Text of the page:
June 10, 2011 Bar Harbor, Maine—About nine out of 10 new cancer drugs successfully clear preclinical development hurdles, but then they fail in human clinical testing. The Jackson Laboratory is partnering with a component of the National Cancer Institute and The UC Davis Cancer Center to help change that outcome.
The partnership brings together The UC Davis Cancer Center, The Jackson Laboratory and the National Cancer Institute’s (NCI) Center for Advanced Preclinical Research (CAPR), all under the umbrella of NCI’s Advanced Technology Partnerships Initiative (ATPI). SAIC-Frederick facilitates translational research and development partnerships in cancer and AIDS for the ATPI as part of its longstanding operations and technical support contract with NCI.
Under the partnership, a range of genetically engineered and human transplant mouse model studies will be integrated with patient treatment clinical trial studies under a uniform and controlled testing mechanism. Data resulting from this combined approach will help identify molecules (biomarkers) that could predict conditions under which candidate drugs will be most effective. These data could be invaluable for designing clinical trials and improving treatment outcomes.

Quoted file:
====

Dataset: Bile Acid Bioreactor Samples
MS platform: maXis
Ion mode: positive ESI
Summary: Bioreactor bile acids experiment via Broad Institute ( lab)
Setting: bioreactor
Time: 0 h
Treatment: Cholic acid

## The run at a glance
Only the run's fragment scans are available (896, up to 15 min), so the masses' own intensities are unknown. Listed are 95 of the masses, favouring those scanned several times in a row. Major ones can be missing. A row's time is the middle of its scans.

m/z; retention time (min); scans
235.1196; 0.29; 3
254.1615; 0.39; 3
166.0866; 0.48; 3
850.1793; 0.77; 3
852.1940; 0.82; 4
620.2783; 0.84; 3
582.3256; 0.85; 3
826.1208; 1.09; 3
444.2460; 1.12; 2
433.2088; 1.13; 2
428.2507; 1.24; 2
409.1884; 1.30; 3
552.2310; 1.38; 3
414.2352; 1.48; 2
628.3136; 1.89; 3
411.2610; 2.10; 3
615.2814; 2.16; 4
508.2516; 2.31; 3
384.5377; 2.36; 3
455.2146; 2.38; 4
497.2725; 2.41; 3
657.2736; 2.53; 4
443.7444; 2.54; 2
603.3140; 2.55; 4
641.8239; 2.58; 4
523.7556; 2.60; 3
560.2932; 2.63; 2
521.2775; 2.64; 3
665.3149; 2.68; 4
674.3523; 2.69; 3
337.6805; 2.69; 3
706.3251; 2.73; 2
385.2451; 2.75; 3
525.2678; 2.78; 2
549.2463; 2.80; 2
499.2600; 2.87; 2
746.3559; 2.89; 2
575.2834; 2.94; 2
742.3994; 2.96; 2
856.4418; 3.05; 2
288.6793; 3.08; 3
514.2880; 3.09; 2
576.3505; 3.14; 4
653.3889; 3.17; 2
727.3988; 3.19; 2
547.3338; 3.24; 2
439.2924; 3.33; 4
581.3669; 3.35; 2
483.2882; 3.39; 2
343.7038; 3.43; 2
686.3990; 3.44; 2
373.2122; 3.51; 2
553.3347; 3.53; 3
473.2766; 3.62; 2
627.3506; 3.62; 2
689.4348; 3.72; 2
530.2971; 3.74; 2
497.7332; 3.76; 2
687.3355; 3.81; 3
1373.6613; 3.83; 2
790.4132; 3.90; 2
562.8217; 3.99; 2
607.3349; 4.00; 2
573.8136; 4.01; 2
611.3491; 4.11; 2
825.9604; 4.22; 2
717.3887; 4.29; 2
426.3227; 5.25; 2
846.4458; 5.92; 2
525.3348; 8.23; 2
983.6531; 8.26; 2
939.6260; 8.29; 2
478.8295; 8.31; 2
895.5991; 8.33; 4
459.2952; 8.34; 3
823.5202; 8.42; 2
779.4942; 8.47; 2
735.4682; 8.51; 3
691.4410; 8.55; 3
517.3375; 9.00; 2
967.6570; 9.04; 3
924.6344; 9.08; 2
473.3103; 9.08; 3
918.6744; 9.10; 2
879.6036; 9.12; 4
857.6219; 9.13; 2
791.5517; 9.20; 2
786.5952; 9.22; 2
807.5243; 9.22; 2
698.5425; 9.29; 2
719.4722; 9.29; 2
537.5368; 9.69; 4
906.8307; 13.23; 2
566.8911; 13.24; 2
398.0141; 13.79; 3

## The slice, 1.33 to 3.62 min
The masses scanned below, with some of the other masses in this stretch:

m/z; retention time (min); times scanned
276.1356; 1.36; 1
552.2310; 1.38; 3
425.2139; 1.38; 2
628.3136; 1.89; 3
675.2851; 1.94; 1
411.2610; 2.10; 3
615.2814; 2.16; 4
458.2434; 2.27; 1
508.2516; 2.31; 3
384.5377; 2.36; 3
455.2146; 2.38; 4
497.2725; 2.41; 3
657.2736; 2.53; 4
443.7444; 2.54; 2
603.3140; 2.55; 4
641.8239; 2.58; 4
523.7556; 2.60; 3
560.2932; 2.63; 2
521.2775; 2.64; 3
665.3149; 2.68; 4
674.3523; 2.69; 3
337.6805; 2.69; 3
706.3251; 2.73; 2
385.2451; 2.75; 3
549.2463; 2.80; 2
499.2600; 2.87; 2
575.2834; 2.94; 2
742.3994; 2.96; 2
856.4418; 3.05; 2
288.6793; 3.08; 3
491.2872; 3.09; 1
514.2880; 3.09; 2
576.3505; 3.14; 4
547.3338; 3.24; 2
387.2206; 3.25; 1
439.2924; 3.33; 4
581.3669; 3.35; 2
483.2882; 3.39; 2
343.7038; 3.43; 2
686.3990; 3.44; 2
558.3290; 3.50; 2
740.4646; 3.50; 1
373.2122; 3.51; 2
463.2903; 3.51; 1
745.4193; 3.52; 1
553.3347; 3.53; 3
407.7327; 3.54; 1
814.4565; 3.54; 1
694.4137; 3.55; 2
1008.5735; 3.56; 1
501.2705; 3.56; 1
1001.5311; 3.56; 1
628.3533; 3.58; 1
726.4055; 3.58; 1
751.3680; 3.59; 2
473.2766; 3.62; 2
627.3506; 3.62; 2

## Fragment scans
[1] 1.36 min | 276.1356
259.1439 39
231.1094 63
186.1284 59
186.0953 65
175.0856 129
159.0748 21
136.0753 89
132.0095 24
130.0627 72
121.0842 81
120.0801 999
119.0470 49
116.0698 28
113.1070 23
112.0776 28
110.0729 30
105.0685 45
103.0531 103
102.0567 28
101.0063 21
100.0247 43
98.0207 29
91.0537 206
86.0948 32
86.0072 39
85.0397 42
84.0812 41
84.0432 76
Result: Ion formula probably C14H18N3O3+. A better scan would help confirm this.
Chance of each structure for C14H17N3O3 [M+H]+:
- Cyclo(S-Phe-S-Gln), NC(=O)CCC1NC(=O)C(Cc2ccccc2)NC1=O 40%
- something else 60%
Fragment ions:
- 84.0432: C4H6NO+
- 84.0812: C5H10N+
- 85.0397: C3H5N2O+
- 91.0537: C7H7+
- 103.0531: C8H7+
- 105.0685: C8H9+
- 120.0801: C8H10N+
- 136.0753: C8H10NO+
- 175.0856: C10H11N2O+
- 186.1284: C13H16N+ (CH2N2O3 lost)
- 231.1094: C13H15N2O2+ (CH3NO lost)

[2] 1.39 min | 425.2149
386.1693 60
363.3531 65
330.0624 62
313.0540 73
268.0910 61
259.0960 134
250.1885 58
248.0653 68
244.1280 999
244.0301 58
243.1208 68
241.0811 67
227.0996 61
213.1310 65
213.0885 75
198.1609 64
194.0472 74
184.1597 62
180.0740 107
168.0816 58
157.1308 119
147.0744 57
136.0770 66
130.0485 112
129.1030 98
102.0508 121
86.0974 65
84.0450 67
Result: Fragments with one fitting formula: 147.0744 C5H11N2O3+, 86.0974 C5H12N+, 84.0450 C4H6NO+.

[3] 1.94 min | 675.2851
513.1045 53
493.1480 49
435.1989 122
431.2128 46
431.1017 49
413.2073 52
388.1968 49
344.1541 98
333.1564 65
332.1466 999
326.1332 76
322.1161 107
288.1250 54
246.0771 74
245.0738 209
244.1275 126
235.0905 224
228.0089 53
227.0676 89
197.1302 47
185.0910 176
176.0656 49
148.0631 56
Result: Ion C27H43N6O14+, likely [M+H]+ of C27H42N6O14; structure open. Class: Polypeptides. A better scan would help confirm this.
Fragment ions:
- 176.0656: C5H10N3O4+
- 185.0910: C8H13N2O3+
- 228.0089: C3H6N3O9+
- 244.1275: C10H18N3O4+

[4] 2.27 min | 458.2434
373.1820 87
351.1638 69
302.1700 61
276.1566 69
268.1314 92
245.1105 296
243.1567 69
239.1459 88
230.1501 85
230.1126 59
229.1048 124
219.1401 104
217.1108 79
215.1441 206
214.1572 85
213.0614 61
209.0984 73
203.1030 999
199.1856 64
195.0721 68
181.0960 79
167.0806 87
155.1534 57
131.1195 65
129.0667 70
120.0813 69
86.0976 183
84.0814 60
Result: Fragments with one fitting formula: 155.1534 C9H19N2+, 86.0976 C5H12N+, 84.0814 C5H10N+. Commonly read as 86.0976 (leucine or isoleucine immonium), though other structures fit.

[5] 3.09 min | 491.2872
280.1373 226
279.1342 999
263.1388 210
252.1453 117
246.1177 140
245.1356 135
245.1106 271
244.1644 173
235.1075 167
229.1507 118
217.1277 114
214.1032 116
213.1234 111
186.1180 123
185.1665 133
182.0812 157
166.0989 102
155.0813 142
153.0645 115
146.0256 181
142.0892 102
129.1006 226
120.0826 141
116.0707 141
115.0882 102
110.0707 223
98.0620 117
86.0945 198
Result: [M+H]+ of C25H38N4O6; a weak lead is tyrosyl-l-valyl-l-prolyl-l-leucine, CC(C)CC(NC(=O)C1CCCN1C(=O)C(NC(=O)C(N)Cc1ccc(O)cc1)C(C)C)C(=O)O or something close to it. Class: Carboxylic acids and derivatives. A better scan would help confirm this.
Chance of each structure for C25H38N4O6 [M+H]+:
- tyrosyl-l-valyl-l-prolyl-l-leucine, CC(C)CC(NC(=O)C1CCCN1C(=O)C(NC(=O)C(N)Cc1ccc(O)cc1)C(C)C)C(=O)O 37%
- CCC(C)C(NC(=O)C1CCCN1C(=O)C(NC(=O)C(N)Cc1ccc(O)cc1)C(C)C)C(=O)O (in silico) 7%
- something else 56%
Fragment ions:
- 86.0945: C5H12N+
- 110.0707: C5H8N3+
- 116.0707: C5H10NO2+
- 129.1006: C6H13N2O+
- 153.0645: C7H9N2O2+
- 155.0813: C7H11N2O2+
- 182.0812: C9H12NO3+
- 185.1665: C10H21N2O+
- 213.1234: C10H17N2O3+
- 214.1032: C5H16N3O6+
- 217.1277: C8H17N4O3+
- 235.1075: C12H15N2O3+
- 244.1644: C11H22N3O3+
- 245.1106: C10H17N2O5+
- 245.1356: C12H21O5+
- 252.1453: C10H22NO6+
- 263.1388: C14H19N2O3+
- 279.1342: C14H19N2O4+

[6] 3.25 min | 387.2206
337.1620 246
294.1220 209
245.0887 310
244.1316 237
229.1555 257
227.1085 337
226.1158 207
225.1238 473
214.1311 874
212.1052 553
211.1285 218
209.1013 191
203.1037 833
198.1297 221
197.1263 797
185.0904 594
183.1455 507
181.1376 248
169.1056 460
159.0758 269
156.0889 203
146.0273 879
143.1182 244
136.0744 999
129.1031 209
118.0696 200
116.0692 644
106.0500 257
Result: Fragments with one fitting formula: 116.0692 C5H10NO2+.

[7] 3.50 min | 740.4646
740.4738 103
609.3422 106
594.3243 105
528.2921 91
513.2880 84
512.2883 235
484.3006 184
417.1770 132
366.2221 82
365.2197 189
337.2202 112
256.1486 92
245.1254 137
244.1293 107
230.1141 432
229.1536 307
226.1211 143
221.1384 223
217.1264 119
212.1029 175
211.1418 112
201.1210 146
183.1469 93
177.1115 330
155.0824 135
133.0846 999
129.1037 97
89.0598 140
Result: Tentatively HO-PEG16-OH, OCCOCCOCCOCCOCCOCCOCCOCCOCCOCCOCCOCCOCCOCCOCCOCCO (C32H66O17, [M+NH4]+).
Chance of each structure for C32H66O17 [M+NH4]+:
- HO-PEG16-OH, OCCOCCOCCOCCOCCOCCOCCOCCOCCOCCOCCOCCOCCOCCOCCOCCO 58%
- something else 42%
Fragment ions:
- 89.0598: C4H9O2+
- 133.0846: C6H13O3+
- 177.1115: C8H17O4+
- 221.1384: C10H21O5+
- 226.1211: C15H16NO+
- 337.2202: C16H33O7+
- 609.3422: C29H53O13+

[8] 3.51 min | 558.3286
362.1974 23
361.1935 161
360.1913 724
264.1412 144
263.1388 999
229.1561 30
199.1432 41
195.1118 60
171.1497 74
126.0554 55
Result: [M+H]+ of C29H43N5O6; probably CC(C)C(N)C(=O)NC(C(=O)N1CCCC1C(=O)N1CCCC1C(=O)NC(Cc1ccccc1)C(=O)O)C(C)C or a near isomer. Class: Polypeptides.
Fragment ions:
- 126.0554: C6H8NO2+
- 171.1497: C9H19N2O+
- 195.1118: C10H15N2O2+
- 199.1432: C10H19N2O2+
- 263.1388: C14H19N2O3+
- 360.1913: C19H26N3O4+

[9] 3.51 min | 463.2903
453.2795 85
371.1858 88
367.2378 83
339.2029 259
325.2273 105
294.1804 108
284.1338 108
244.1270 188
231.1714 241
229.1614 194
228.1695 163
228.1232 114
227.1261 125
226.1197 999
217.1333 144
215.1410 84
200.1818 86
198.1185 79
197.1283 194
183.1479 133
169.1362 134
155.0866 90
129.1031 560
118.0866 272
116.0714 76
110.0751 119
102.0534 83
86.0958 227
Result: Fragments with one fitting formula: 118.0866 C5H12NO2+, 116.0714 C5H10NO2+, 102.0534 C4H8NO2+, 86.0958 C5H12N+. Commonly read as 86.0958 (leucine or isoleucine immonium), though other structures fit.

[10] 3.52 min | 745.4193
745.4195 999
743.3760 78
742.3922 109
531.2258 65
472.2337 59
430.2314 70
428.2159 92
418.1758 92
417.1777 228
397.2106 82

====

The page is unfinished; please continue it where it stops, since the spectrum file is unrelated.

“There is an urgent need for more predictive models of human cancer for drug discovery,” said Chuck Hewett, Ph.D., Executive Vice President and COO of The Jackson Laboratory. “Unfortunately, nine out of 10 cancer drugs entering preclinical testing fail. This comes at great cost to the pharmaceutical industry and to patients. The integrated approach we have with CAPR and UC Davis targets these issues directly.”
The partnership draws on particular strengths of each organization. CAPR brings expertise in engineered mouse models, Jackson adds experience in human transplant models, and UC Davis contributes extensive knowledge of cancer drug clinical trials and laboratory resources.
The Jackson Laboratory, founded as a cancer research center in 1929, is a nonprofit biomedical research institution and National Cancer Institute-designated Cancer Center based in Bar Harbor, Maine. Its mission is to discover the genetic basis for preventing, treating and curing human diseases, and to enable research and education for the global biomedical community.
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